With the bash brothers version of the World Cup for cricket about to start in South Africa, Gideon Haigh details the history of the shorter foms of the game.
Twenty20 seems so fated to take over the world that it cannot be long before batsmen start hitting four4s and six6s, and falling for duck0s. But the underlying idea of making cricket faster, shorter, simpler and sillier is an old one. In fact, for a game whose commandments sometimes seem to have been handed down on clay tablets, cricket has throughout its history been interpreted with disarming freedom.
Nor should it be overlooked that the model of an 11-a-side two-innings game on which "first-class" cricket converged was only one of a host of cricket variations in use 200 years ago. Cricketers still took the field against one another as individuals, in single-wicket competition; as threes, fours, fives and sixes, in double-wicket competition - and against odds, often apparently overwhelming. When the first English team toured Australia from January 1862, it played 11 of its 14 games as XIs against XXIIs, and not until 1946-47 did English cricketers undertake an Ashes tour in which every game was on equal terms.
Sometimes the concepts combined. In one of the most famous duels, in 1810 the great allrounder William Lambert took on Lord Frederick Beauclerk and TC Howard - and won by 15 runs to claim a stake of £100. This he did, apparently, with wides, which did not then count against the bowler, and which, legend has it, drove the combustible Beauclerk crazy. There were combinations, too, that not even ECB marketers have dreamed up. Near Rickmansworth in May 1827, for example, "two Middlesex gentlemen" were defeated by Harefield farmer Francis Trumper "supported by his dog", providing a windfall for gamblers: an event of potential historical significance to Cricinfo, Coral, and Krufts.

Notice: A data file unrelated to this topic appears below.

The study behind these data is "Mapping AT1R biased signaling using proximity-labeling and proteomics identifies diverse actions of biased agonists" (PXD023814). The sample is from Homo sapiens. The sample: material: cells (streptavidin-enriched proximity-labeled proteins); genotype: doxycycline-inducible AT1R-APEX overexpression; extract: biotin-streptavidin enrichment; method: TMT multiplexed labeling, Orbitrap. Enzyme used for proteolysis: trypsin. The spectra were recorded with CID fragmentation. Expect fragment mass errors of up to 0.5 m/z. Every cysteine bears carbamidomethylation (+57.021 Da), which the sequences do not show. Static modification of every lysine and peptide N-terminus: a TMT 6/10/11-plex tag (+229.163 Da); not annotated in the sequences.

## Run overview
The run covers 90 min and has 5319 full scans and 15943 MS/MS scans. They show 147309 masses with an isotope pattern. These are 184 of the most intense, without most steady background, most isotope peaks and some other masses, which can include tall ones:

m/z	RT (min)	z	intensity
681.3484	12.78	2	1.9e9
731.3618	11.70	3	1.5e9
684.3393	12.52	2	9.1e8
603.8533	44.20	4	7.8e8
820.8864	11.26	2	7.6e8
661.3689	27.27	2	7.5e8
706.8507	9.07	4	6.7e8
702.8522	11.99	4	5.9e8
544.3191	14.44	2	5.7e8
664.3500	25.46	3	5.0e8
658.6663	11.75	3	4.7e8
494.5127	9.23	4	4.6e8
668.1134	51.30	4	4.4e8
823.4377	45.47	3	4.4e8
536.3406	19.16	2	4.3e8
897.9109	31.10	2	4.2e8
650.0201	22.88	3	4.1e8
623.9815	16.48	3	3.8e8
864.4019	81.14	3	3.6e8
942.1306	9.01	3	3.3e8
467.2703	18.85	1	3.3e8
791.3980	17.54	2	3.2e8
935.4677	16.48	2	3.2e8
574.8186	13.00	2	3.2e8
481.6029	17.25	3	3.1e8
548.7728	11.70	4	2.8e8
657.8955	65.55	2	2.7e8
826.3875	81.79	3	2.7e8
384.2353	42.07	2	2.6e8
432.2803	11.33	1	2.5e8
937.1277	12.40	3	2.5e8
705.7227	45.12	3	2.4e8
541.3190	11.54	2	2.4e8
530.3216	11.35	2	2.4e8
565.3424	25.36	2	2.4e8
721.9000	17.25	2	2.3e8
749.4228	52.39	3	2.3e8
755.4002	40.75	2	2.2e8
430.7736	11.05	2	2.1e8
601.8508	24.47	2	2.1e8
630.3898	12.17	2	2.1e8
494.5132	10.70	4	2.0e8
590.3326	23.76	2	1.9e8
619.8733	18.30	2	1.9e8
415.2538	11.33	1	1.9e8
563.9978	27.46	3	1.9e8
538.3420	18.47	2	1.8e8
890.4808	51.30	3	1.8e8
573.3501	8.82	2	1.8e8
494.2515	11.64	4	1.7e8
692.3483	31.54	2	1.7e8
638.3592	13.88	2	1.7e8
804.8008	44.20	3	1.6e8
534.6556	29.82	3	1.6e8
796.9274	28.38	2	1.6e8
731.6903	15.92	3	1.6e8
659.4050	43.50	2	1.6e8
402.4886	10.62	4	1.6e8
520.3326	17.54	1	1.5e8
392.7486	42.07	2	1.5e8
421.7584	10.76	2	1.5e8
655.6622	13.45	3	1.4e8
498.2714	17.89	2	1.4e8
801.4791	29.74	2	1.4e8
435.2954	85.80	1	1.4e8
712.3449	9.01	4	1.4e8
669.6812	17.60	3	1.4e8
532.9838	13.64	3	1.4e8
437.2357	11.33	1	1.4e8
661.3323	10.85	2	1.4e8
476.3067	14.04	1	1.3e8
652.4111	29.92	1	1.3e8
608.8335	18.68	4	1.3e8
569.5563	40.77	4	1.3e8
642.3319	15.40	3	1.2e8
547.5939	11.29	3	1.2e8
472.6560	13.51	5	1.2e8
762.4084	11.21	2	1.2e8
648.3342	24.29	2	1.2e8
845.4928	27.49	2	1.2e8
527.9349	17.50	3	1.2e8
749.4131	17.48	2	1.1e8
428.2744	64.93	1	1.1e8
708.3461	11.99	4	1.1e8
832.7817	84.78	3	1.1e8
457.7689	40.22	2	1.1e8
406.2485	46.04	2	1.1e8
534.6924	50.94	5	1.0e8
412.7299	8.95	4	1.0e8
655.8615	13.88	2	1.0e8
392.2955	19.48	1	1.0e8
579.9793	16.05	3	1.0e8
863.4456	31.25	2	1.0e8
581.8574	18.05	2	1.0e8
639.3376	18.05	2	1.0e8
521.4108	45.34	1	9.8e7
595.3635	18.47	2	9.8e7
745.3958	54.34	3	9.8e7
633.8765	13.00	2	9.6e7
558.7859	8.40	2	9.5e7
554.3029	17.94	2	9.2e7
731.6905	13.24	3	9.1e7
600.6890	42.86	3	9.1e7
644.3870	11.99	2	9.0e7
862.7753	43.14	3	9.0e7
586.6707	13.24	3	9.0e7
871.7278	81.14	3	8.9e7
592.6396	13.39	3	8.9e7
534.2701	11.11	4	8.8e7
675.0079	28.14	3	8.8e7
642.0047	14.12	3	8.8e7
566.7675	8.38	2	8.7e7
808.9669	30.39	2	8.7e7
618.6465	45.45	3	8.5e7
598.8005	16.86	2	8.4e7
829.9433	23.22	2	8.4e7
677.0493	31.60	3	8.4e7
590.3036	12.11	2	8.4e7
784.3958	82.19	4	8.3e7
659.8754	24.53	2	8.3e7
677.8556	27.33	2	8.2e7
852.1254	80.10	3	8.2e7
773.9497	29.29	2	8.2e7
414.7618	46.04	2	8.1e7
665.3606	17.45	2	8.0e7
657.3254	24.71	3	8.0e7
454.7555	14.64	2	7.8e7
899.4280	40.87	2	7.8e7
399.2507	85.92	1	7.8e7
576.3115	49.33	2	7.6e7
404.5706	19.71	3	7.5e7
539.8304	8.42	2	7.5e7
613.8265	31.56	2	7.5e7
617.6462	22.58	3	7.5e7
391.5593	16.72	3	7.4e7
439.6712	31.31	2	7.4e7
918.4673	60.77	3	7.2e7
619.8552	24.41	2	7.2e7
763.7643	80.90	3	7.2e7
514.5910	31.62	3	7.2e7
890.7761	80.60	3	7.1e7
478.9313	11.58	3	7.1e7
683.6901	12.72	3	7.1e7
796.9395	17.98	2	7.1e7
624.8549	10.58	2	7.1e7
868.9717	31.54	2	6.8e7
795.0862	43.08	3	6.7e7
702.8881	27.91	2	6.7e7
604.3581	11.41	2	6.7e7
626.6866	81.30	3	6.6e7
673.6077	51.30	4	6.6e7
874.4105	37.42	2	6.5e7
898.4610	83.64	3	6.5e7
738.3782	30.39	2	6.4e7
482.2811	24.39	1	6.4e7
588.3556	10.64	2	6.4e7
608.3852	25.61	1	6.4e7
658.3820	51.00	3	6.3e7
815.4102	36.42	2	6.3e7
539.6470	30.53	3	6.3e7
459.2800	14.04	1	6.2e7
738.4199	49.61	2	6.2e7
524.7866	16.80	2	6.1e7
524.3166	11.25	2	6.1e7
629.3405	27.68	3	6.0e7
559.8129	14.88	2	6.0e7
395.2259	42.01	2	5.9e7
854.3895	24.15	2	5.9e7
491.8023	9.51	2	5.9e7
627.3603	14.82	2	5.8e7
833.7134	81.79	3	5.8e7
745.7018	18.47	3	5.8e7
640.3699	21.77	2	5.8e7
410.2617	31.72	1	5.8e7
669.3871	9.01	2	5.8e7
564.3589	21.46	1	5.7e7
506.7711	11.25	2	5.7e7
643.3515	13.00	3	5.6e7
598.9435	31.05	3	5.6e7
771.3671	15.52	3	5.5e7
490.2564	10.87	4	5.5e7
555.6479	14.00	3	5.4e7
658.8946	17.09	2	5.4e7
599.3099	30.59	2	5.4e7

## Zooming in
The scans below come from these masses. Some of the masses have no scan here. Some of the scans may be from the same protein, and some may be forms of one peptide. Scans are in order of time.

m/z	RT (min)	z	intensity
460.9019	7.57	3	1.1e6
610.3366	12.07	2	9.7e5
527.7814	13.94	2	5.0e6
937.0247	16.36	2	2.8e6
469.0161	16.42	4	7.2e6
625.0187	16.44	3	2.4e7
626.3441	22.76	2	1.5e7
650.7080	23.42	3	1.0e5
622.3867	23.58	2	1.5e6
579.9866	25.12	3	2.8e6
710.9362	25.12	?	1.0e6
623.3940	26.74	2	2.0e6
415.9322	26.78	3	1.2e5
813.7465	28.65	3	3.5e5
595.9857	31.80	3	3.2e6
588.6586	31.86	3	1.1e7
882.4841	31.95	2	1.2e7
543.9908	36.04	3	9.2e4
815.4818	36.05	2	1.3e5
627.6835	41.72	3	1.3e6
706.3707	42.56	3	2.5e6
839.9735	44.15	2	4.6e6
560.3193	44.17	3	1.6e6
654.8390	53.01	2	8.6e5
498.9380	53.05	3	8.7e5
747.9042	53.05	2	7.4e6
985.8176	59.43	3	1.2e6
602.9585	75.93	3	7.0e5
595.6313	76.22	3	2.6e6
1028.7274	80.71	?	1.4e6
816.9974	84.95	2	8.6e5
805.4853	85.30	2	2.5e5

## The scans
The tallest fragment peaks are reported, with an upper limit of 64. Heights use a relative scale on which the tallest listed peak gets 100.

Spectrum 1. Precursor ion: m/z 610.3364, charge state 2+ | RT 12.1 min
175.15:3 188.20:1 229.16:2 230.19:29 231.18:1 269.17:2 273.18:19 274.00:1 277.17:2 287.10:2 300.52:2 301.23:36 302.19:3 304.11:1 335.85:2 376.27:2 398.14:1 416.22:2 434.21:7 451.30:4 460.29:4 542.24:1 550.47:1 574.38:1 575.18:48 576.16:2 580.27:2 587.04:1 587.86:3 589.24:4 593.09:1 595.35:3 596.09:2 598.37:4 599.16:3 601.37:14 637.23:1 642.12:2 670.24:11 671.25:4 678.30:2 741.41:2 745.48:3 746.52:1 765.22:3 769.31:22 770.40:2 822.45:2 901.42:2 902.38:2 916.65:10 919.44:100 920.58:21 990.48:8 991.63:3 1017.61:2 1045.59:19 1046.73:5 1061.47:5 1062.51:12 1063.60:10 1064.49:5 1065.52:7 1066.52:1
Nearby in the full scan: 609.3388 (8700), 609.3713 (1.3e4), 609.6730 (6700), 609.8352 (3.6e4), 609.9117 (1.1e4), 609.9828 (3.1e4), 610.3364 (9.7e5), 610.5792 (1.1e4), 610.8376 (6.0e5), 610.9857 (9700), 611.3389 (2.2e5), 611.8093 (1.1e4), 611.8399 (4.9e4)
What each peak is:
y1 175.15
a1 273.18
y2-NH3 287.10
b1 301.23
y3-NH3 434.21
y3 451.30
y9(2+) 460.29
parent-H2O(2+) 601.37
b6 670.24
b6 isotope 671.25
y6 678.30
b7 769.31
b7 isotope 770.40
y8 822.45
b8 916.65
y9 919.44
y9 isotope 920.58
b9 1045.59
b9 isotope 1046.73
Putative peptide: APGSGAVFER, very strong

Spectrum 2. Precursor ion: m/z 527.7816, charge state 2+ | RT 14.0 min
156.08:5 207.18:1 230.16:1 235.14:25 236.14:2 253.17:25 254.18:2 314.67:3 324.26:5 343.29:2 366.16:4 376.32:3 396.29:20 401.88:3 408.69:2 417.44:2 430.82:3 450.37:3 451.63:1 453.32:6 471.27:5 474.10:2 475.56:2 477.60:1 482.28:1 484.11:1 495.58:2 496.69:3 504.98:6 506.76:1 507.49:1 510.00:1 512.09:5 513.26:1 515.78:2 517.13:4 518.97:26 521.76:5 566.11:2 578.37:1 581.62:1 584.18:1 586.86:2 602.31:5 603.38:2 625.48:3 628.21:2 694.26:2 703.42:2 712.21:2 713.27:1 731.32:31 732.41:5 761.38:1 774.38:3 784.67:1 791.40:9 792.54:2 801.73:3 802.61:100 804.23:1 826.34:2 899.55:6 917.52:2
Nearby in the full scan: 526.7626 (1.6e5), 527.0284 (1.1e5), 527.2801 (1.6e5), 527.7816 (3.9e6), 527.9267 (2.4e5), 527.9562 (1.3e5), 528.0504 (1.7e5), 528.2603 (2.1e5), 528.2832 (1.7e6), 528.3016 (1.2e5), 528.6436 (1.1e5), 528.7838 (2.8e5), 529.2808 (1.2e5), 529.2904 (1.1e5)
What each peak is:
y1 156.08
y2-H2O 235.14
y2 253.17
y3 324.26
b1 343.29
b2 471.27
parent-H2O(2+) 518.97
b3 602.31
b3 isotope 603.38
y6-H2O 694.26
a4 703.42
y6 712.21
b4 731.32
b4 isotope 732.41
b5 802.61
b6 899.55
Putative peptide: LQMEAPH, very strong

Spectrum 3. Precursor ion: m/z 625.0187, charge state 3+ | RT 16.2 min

Political Umpire describes it as
like reader's digest cricket, or a book review rather than a book itself.
Seems to me that despite some of the poo pooing about Twenty20, this very commercial form of cricket has a great deal of potential. With increasing commercial interest in cricket and lifestyle changes limiting the time people have to watch cricket, this trend is likely to continue. The proposed Indian Cricket League, with a shorter format and short season is attracting a great deal of interest from current and recently retired marquee players, despite attempts by the cricket governing bodies to stifle participation. Television has voted with their cheque books, almost guaranteeing a success.
Despite all this at the essence, cricket still remains a competition between a batsman and a bowler and his buddies. All the other stuff is just noise.